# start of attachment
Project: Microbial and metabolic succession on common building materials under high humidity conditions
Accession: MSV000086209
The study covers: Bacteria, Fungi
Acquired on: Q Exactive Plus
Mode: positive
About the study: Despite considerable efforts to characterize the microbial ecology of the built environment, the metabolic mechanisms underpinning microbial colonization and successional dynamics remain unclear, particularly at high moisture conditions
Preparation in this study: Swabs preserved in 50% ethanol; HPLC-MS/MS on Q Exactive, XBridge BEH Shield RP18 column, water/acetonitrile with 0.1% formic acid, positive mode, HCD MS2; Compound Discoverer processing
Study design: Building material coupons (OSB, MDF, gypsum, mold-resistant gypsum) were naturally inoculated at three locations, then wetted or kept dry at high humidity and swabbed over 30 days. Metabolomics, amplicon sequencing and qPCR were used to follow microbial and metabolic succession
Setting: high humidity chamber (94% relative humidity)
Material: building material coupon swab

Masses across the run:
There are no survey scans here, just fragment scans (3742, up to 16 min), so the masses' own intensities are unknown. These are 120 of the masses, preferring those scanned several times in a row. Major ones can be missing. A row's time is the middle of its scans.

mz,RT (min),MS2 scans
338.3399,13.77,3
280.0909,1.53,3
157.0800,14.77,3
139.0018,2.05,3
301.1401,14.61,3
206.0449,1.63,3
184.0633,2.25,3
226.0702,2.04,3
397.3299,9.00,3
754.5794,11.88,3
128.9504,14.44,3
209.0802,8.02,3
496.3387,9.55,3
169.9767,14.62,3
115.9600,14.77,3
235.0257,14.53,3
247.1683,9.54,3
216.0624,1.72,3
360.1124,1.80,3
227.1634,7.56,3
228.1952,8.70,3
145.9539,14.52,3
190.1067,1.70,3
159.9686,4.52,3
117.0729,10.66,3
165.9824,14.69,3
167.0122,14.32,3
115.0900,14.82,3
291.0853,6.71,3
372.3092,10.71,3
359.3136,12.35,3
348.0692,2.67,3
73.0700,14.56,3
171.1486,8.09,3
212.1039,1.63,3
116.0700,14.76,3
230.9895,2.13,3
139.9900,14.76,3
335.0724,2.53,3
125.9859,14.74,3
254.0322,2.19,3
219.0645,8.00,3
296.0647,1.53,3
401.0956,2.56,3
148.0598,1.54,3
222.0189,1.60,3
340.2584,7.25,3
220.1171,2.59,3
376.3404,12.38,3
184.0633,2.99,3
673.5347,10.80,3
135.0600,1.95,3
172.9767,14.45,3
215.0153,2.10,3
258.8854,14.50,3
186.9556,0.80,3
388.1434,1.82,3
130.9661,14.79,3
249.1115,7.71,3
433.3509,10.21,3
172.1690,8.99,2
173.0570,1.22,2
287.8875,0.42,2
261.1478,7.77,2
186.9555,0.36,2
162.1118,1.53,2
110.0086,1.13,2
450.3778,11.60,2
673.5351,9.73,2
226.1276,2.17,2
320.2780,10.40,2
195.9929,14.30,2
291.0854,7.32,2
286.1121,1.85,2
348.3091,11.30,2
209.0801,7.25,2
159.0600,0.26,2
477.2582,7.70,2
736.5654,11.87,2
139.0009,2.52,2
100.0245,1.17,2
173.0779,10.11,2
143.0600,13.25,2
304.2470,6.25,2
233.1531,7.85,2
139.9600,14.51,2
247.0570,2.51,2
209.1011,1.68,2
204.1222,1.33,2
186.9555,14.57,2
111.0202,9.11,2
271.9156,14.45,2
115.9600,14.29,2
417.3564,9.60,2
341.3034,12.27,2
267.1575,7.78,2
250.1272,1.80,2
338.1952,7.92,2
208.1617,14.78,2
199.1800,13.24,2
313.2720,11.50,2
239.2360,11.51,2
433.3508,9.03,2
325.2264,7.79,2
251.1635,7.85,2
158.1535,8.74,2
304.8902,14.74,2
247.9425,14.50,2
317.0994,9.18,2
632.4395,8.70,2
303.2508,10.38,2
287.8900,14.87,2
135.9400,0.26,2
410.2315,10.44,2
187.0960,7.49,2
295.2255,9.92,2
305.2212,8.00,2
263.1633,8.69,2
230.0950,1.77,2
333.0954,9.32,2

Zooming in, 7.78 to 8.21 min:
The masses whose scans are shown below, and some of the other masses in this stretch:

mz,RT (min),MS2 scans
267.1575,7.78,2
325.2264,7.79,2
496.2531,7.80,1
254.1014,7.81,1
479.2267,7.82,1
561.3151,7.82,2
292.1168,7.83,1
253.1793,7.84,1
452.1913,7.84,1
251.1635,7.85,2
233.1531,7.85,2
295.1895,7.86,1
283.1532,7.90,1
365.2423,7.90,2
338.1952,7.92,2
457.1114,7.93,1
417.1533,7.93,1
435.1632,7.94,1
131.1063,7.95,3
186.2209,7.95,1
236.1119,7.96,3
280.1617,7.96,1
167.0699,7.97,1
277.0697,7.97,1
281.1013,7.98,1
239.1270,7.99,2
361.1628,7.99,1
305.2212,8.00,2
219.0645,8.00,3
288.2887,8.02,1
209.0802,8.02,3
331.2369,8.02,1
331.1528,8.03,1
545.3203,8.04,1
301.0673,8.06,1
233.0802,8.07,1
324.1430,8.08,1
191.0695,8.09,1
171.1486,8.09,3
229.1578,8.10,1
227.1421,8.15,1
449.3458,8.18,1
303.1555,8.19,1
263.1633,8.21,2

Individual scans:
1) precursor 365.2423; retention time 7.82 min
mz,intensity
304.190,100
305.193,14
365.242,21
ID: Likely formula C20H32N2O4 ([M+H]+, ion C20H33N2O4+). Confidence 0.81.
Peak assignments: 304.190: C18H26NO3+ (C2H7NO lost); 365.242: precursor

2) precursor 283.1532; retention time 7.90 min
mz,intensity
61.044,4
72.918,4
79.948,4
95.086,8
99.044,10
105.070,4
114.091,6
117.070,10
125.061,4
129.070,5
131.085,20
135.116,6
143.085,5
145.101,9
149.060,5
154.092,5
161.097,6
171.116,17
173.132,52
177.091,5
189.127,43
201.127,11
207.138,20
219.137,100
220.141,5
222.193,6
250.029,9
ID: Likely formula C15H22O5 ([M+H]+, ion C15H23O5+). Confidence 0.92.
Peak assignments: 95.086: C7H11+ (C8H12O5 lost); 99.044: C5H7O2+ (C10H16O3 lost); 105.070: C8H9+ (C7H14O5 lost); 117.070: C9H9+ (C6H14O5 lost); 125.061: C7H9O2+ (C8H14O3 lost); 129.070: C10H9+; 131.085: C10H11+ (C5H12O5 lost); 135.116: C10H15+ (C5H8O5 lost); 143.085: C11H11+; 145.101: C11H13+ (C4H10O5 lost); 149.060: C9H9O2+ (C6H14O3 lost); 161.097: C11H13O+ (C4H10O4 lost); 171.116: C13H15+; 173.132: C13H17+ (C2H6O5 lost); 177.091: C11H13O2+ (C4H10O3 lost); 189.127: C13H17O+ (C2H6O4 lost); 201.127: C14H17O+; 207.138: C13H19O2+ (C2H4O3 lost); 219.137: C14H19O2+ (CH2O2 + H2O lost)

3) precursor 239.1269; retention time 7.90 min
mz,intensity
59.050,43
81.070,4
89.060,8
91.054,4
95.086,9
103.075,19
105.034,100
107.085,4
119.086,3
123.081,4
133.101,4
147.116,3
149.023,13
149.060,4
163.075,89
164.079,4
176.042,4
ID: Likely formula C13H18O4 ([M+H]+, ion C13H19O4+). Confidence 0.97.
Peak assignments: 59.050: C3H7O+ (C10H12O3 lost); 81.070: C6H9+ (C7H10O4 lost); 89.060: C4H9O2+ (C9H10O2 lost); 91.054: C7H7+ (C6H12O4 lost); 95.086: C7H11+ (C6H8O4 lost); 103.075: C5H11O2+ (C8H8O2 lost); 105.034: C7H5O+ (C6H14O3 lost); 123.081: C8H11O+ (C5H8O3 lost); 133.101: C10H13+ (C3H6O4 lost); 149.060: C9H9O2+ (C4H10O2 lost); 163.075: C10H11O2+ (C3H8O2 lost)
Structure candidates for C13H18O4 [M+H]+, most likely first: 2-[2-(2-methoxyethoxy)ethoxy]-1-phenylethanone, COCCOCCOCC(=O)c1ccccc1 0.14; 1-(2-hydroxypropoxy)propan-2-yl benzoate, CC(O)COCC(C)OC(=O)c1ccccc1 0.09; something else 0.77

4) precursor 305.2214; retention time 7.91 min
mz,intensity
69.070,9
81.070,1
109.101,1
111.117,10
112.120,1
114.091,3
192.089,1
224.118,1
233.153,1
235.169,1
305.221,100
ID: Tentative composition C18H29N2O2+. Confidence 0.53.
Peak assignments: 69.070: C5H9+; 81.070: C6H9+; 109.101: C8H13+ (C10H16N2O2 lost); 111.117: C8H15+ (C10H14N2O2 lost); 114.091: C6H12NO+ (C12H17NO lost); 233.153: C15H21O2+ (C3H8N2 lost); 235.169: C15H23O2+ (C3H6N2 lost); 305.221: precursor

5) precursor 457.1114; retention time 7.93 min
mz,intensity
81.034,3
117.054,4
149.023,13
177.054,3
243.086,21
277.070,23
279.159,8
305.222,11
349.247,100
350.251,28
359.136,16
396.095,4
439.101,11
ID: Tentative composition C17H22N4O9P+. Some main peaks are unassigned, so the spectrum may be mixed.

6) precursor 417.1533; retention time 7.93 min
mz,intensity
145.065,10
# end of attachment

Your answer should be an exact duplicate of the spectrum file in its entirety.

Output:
Project: Microbial and metabolic succession on common building materials under high humidity conditions
Accession: MSV000086209
The study covers: Bacteria, Fungi
Acquired on: Q Exactive Plus
Mode: positive
About the study: Despite considerable efforts to characterize the microbial ecology of the built environment, the metabolic mechanisms underpinning microbial colonization and successional dynamics remain unclear, particularly at high moisture conditions
Preparation in this study: Swabs preserved in 50% ethanol; HPLC-MS/MS on Q Exactive, XBridge BEH Shield RP18 column, water/acetonitrile with 0.1% formic acid, positive mode, HCD MS2; Compound Discoverer processing
Study design: Building material coupons (OSB, MDF, gypsum, mold-resistant gypsum) were naturally inoculated at three locations, then wetted or kept dry at high humidity and swabbed over 30 days. Metabolomics, amplicon sequencing and qPCR were used to follow microbial and metabolic succession
Setting: high humidity chamber (94% relative humidity)
Material: building material coupon swab

Masses across the run:
There are no survey scans here, just fragment scans (3742, up to 16 min), so the masses' own intensities are unknown. These are 120 of the masses, preferring those scanned several times in a row. Major ones can be missing. A row's time is the middle of its scans.

mz,RT (min),MS2 scans
338.3399,13.77,3
280.0909,1.53,3
157.0800,14.77,3
139.0018,2.05,3
301.1401,14.61,3
206.0449,1.63,3
184.0633,2.25,3
226.0702,2.04,3
397.3299,9.00,3
754.5794,11.88,3
128.9504,14.44,3
209.0802,8.02,3
496.3387,9.55,3
169.9767,14.62,3
115.9600,14.77,3
235.0257,14.53,3
247.1683,9.54,3
216.0624,1.72,3
360.1124,1.80,3
227.1634,7.56,3
228.1952,8.70,3
145.9539,14.52,3
190.1067,1.70,3
159.9686,4.52,3
117.0729,10.66,3
165.9824,14.69,3
167.0122,14.32,3
115.0900,14.82,3
291.0853,6.71,3
372.3092,10.71,3
359.3136,12.35,3
348.0692,2.67,3
73.0700,14.56,3
171.1486,8.09,3
212.1039,1.63,3
116.0700,14.76,3
230.9895,2.13,3
139.9900,14.76,3
335.0724,2.53,3
125.9859,14.74,3
254.0322,2.19,3
219.0645,8.00,3
296.0647,1.53,3
401.0956,2.56,3
148.0598,1.54,3
222.0189,1.60,3
340.2584,7.25,3
220.1171,2.59,3
376.3404,12.38,3
184.0633,2.99,3
673.5347,10.80,3
135.0600,1.95,3
172.9767,14.45,3
215.0153,2.10,3
258.8854,14.50,3
186.9556,0.80,3
388.1434,1.82,3
130.9661,14.79,3
249.1115,7.71,3
433.3509,10.21,3
172.1690,8.99,2
173.0570,1.22,2
287.8875,0.42,2
261.1478,7.77,2
186.9555,0.36,2
162.1118,1.53,2
110.0086,1.13,2
450.3778,11.60,2
673.5351,9.73,2
226.1276,2.17,2
320.2780,10.40,2
195.9929,14.30,2
291.0854,7.32,2
286.1121,1.85,2
348.3091,11.30,2
209.0801,7.25,2
159.0600,0.26,2
477.2582,7.70,2
736.5654,11.87,2
139.0009,2.52,2
100.0245,1.17,2
173.0779,10.11,2
143.0600,13.25,2
304.2470,6.25,2
233.1531,7.85,2
139.9600,14.51,2
247.0570,2.51,2
209.1011,1.68,2
204.1222,1.33,2
186.9555,14.57,2
111.0202,9.11,2
271.9156,14.45,2
115.9600,14.29,2
417.3564,9.60,2
341.3034,12.27,2
267.1575,7.78,2
250.1272,1.80,2
338.1952,7.92,2
208.1617,14.78,2
199.1800,13.24,2
313.2720,11.50,2
239.2360,11.51,2
433.3508,9.03,2
325.2264,7.79,2
251.1635,7.85,2
158.1535,8.74,2
304.8902,14.74,2
247.9425,14.50,2
317.0994,9.18,2
632.4395,8.70,2
303.2508,10.38,2
287.8900,14.87,2
135.9400,0.26,2
410.2315,10.44,2
187.0960,7.49,2
295.2255,9.92,2
305.2212,8.00,2
263.1633,8.69,2
230.0950,1.77,2
333.0954,9.32,2

Zooming in, 7.78 to 8.21 min:
The masses whose scans are shown below, and some of the other masses in this stretch:

mz,RT (min),MS2 scans
267.1575,7.78,2
325.2264,7.79,2
496.2531,7.80,1
254.1014,7.81,1
479.2267,7.82,1
561.3151,7.82,2
292.1168,7.83,1
253.1793,7.84,1
452.1913,7.84,1
251.1635,7.85,2
233.1531,7.85,2
295.1895,7.86,1
283.1532,7.90,1
365.2423,7.90,2
338.1952,7.92,2
457.1114,7.93,1
417.1533,7.93,1
435.1632,7.94,1
131.1063,7.95,3
186.2209,7.95,1
236.1119,7.96,3
280.1617,7.96,1
167.0699,7.97,1
277.0697,7.97,1
281.1013,7.98,1
239.1270,7.99,2
361.1628,7.99,1
305.2212,8.00,2
219.0645,8.00,3
288.2887,8.02,1
209.0802,8.02,3
331.2369,8.02,1
331.1528,8.03,1
545.3203,8.04,1
301.0673,8.06,1
233.0802,8.07,1
324.1430,8.08,1
191.0695,8.09,1
171.1486,8.09,3
229.1578,8.10,1
227.1421,8.15,1
449.3458,8.18,1
303.1555,8.19,1
263.1633,8.21,2

Individual scans:
1) precursor 365.2423; retention time 7.82 min
mz,intensity
304.190,100
305.193,14
365.242,21
ID: Likely formula C20H32N2O4 ([M+H]+, ion C20H33N2O4+). Confidence 0.81.
Peak assignments: 304.190: C18H26NO3+ (C2H7NO lost); 365.242: precursor

2) precursor 283.1532; retention time 7.90 min
mz,intensity
61.044,4
72.918,4
79.948,4
95.086,8
99.044,10
105.070,4
114.091,6
117.070,10
125.061,4
129.070,5
131.085,20
135.116,6
143.085,5
145.101,9
149.060,5
154.092,5
161.097,6
171.116,17
173.132,52
177.091,5
189.127,43
201.127,11
207.138,20
219.137,100
220.141,5
222.193,6
250.029,9
ID: Likely formula C15H22O5 ([M+H]+, ion C15H23O5+). Confidence 0.92.
Peak assignments: 95.086: C7H11+ (C8H12O5 lost); 99.044: C5H7O2+ (C10H16O3 lost); 105.070: C8H9+ (C7H14O5 lost); 117.070: C9H9+ (C6H14O5 lost); 125.061: C7H9O2+ (C8H14O3 lost); 129.070: C10H9+; 131.085: C10H11+ (C5H12O5 lost); 135.116: C10H15+ (C5H8O5 lost); 143.085: C11H11+; 145.101: C11H13+ (C4H10O5 lost); 149.060: C9H9O2+ (C6H14O3 lost); 161.097: C11H13O+ (C4H10O4 lost); 171.116: C13H15+; 173.132: C13H17+ (C2H6O5 lost); 177.091: C11H13O2+ (C4H10O3 lost); 189.127: C13H17O+ (C2H6O4 lost); 201.127: C14H17O+; 207.138: C13H19O2+ (C2H4O3 lost); 219.137: C14H19O2+ (CH2O2 + H2O lost)

3) precursor 239.1269; retention time 7.90 min
mz,intensity
59.050,43
81.070,4
89.060,8
91.054,4
95.086,9
103.075,19
105.034,100
107.085,4
119.086,3
123.081,4
133.101,4
147.116,3
149.023,13
149.060,4
163.075,89
164.079,4
176.042,4
ID: Likely formula C13H18O4 ([M+H]+, ion C13H19O4+). Confidence 0.97.
Peak assignments: 59.050: C3H7O+ (C10H12O3 lost); 81.070: C6H9+ (C7H10O4 lost); 89.060: C4H9O2+ (C9H10O2 lost); 91.054: C7H7+ (C6H12O4 lost); 95.086: C7H11+ (C6H8O4 lost); 103.075: C5H11O2+ (C8H8O2 lost); 105.034: C7H5O+ (C6H14O3 lost); 123.081: C8H11O+ (C5H8O3 lost); 133.101: C10H13+ (C3H6O4 lost); 149.060: C9H9O2+ (C4H10O2 lost); 163.075: C10H11O2+ (C3H8O2 lost)
Structure candidates for C13H18O4 [M+H]+, most likely first: 2-[2-(2-methoxyethoxy)ethoxy]-1-phenylethanone, COCCOCCOCC(=O)c1ccccc1 0.14; 1-(2-hydroxypropoxy)propan-2-yl benzoate, CC(O)COCC(C)OC(=O)c1ccccc1 0.09; something else 0.77

4) precursor 305.2214; retention time 7.91 min
mz,intensity
69.070,9
81.070,1
109.101,1
111.117,10
112.120,1
114.091,3
192.089,1
224.118,1
233.153,1
235.169,1
305.221,100
ID: Tentative composition C18H29N2O2+. Confidence 0.53.
Peak assignments: 69.070: C5H9+; 81.070: C6H9+; 109.101: C8H13+ (C10H16N2O2 lost); 111.117: C8H15+ (C10H14N2O2 lost); 114.091: C6H12NO+ (C12H17NO lost); 233.153: C15H21O2+ (C3H8N2 lost); 235.169: C15H23O2+ (C3H6N2 lost); 305.221: precursor

5) precursor 457.1114; retention time 7.93 min
mz,intensity
81.034,3
117.054,4
149.023,13
177.054,3
243.086,21
277.070,23
279.159,8
305.222,11
349.247,100
350.251,28
359.136,16
396.095,4
439.101,11
ID: Tentative composition C17H22N4O9P+. Some main peaks are unassigned, so the spectrum may be mixed.

6) precursor 417.1533; retention time 7.93 min
mz,intensity
145.065,10